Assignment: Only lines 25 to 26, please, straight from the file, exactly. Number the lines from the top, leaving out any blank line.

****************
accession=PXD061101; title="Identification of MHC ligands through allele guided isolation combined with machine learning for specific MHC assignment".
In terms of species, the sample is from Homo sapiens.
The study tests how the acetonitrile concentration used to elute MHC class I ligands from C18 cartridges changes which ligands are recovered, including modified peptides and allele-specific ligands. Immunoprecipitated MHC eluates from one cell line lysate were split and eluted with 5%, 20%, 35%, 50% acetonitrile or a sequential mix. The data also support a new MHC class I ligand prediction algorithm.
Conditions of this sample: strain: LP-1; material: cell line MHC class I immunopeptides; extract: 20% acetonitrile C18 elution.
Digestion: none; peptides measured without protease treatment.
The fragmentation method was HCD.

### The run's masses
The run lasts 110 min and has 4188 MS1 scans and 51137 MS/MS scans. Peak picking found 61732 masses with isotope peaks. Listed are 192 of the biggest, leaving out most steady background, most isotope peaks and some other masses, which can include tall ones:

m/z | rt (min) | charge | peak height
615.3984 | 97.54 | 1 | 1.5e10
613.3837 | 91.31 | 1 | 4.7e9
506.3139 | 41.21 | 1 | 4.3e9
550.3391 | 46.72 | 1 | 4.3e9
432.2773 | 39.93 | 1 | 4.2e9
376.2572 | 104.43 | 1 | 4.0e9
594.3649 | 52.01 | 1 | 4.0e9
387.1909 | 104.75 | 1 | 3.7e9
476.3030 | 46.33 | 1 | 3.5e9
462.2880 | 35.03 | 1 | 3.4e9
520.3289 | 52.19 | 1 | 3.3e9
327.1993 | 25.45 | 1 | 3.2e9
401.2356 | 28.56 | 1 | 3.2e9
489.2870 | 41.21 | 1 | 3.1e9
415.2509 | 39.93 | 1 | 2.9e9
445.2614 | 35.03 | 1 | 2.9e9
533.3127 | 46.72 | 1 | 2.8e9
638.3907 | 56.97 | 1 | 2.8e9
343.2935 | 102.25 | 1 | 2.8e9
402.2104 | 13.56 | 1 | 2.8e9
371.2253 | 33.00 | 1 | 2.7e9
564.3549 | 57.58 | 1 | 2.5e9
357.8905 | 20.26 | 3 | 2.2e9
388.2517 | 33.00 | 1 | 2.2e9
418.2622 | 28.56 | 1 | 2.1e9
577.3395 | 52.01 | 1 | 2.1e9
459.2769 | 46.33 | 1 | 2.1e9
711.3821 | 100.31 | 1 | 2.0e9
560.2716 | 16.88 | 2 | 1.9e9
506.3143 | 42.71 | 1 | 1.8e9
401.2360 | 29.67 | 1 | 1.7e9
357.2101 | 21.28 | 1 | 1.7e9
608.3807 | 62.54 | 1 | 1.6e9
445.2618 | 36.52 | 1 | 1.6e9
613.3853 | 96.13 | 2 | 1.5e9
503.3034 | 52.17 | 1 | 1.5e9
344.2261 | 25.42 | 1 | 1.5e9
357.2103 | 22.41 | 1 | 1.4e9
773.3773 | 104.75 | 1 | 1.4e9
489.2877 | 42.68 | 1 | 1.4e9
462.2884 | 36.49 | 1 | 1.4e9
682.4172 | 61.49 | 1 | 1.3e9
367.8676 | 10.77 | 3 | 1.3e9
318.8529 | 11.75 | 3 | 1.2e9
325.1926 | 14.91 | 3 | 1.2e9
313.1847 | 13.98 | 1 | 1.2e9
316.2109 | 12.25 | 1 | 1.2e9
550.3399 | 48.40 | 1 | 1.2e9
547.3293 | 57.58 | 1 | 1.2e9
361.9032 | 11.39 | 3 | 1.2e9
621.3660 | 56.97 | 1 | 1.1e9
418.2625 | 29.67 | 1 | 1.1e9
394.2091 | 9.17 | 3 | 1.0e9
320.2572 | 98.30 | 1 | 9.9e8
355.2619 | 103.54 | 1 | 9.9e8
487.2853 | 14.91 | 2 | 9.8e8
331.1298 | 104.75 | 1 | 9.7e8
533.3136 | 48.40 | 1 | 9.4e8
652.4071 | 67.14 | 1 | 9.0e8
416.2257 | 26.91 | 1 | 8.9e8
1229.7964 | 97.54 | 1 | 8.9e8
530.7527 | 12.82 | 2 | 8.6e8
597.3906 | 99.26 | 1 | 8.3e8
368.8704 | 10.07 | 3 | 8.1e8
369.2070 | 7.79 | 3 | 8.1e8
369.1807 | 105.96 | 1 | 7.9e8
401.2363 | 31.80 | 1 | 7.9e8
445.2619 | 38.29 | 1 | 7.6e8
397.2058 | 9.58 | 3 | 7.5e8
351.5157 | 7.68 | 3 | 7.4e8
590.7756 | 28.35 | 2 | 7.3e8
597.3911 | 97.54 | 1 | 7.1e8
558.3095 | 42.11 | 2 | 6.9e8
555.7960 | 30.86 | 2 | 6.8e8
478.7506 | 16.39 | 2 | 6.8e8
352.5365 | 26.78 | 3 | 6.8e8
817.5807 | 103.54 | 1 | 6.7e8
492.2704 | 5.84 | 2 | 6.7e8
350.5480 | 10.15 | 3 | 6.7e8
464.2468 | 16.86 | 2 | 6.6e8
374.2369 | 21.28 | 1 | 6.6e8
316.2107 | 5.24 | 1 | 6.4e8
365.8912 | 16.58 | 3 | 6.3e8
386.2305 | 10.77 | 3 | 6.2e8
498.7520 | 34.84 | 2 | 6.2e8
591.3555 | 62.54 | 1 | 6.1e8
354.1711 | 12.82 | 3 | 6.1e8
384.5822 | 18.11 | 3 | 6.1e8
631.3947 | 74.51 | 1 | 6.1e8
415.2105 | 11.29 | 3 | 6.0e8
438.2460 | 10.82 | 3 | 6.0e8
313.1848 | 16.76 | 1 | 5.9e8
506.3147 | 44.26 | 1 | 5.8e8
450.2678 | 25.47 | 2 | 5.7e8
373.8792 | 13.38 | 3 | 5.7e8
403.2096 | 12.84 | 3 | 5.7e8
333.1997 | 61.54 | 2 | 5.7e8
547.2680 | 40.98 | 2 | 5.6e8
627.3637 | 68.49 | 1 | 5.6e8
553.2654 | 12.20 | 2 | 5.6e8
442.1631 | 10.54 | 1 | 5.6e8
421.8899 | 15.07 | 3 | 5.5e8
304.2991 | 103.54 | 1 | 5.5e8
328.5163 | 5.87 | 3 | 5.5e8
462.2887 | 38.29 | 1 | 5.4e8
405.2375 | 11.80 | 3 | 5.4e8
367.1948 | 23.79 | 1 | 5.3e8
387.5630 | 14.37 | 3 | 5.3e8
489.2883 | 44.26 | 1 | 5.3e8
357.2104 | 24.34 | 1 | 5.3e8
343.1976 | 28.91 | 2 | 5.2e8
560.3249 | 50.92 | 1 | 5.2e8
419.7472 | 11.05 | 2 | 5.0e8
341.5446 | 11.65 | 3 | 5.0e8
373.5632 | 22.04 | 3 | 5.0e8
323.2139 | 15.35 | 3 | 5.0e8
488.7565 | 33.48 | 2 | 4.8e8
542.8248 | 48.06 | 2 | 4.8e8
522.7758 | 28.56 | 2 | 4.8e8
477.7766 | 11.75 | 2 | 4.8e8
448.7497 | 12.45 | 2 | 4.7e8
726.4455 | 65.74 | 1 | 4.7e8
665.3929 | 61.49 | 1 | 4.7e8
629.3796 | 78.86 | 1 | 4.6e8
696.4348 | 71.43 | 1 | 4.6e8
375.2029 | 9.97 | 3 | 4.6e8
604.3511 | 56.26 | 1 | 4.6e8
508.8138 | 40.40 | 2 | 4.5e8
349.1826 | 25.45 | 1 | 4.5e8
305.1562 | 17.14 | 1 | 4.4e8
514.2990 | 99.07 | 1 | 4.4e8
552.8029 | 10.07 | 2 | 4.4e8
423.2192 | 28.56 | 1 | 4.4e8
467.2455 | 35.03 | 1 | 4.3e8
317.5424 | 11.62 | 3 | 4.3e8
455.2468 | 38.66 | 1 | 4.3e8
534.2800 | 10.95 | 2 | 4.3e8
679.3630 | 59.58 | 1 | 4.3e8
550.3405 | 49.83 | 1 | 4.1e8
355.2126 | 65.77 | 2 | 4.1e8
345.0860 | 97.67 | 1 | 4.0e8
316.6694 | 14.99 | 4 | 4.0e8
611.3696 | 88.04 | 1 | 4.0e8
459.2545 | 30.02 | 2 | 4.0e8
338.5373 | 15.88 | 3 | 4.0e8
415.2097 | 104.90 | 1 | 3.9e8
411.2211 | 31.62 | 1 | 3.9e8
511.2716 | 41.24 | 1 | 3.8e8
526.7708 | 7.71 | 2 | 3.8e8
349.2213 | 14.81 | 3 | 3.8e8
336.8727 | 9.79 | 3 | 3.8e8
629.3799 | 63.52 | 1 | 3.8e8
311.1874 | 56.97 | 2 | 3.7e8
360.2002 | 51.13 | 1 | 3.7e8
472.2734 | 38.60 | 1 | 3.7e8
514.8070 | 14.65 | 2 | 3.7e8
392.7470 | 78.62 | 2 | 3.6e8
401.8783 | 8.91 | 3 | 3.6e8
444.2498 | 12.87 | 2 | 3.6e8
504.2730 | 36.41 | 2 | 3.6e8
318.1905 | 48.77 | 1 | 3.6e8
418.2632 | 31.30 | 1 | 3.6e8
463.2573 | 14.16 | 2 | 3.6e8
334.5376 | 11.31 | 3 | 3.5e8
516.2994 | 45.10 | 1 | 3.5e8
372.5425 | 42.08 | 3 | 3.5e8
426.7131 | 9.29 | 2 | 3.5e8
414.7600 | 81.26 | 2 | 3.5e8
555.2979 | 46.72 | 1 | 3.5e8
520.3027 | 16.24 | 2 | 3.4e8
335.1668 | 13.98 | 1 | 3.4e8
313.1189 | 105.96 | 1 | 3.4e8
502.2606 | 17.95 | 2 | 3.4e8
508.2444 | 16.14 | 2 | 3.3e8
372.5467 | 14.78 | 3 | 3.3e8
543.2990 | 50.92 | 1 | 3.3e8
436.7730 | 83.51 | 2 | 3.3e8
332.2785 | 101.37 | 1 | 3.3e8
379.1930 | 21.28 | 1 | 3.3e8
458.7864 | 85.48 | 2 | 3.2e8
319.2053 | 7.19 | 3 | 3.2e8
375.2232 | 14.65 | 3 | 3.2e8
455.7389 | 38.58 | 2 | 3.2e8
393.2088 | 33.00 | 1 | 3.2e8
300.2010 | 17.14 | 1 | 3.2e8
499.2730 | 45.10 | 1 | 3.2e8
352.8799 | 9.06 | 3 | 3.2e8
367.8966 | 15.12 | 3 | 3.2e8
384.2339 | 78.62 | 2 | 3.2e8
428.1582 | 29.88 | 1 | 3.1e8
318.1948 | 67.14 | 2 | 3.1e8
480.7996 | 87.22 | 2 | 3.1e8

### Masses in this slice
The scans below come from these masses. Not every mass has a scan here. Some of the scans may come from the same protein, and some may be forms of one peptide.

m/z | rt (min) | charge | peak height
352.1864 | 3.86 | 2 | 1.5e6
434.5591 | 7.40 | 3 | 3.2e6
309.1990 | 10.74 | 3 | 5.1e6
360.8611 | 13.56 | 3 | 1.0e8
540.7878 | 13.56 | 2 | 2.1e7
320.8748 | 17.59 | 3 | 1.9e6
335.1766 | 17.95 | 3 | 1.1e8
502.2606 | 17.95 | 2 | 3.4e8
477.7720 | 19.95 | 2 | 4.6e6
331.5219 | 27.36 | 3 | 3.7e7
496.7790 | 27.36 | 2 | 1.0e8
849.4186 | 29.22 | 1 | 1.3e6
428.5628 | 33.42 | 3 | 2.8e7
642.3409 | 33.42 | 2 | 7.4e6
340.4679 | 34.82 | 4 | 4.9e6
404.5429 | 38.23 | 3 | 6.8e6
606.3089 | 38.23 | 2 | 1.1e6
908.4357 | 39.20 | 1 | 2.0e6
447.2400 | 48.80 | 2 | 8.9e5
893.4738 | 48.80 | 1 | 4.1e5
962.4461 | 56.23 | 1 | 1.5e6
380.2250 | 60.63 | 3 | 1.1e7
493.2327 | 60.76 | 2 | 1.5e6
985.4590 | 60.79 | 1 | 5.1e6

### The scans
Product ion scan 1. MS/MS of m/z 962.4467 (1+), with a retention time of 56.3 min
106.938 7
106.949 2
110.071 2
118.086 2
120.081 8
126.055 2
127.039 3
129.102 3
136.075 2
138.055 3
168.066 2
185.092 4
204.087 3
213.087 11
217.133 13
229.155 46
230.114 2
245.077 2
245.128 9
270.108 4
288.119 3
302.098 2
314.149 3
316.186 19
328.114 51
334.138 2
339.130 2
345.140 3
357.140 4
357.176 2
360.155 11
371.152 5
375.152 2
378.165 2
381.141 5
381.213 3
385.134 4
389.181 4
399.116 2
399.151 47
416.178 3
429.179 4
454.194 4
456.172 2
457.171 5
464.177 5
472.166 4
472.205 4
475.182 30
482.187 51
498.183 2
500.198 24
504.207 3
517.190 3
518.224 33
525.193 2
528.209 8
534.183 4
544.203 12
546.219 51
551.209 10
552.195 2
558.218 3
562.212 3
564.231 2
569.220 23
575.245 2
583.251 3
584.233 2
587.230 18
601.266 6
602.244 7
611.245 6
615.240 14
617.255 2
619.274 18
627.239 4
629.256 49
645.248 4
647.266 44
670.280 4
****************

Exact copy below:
445.2614 | 35.03 | 1 | 2.9e9
533.3127 | 46.72 | 1 | 2.8e9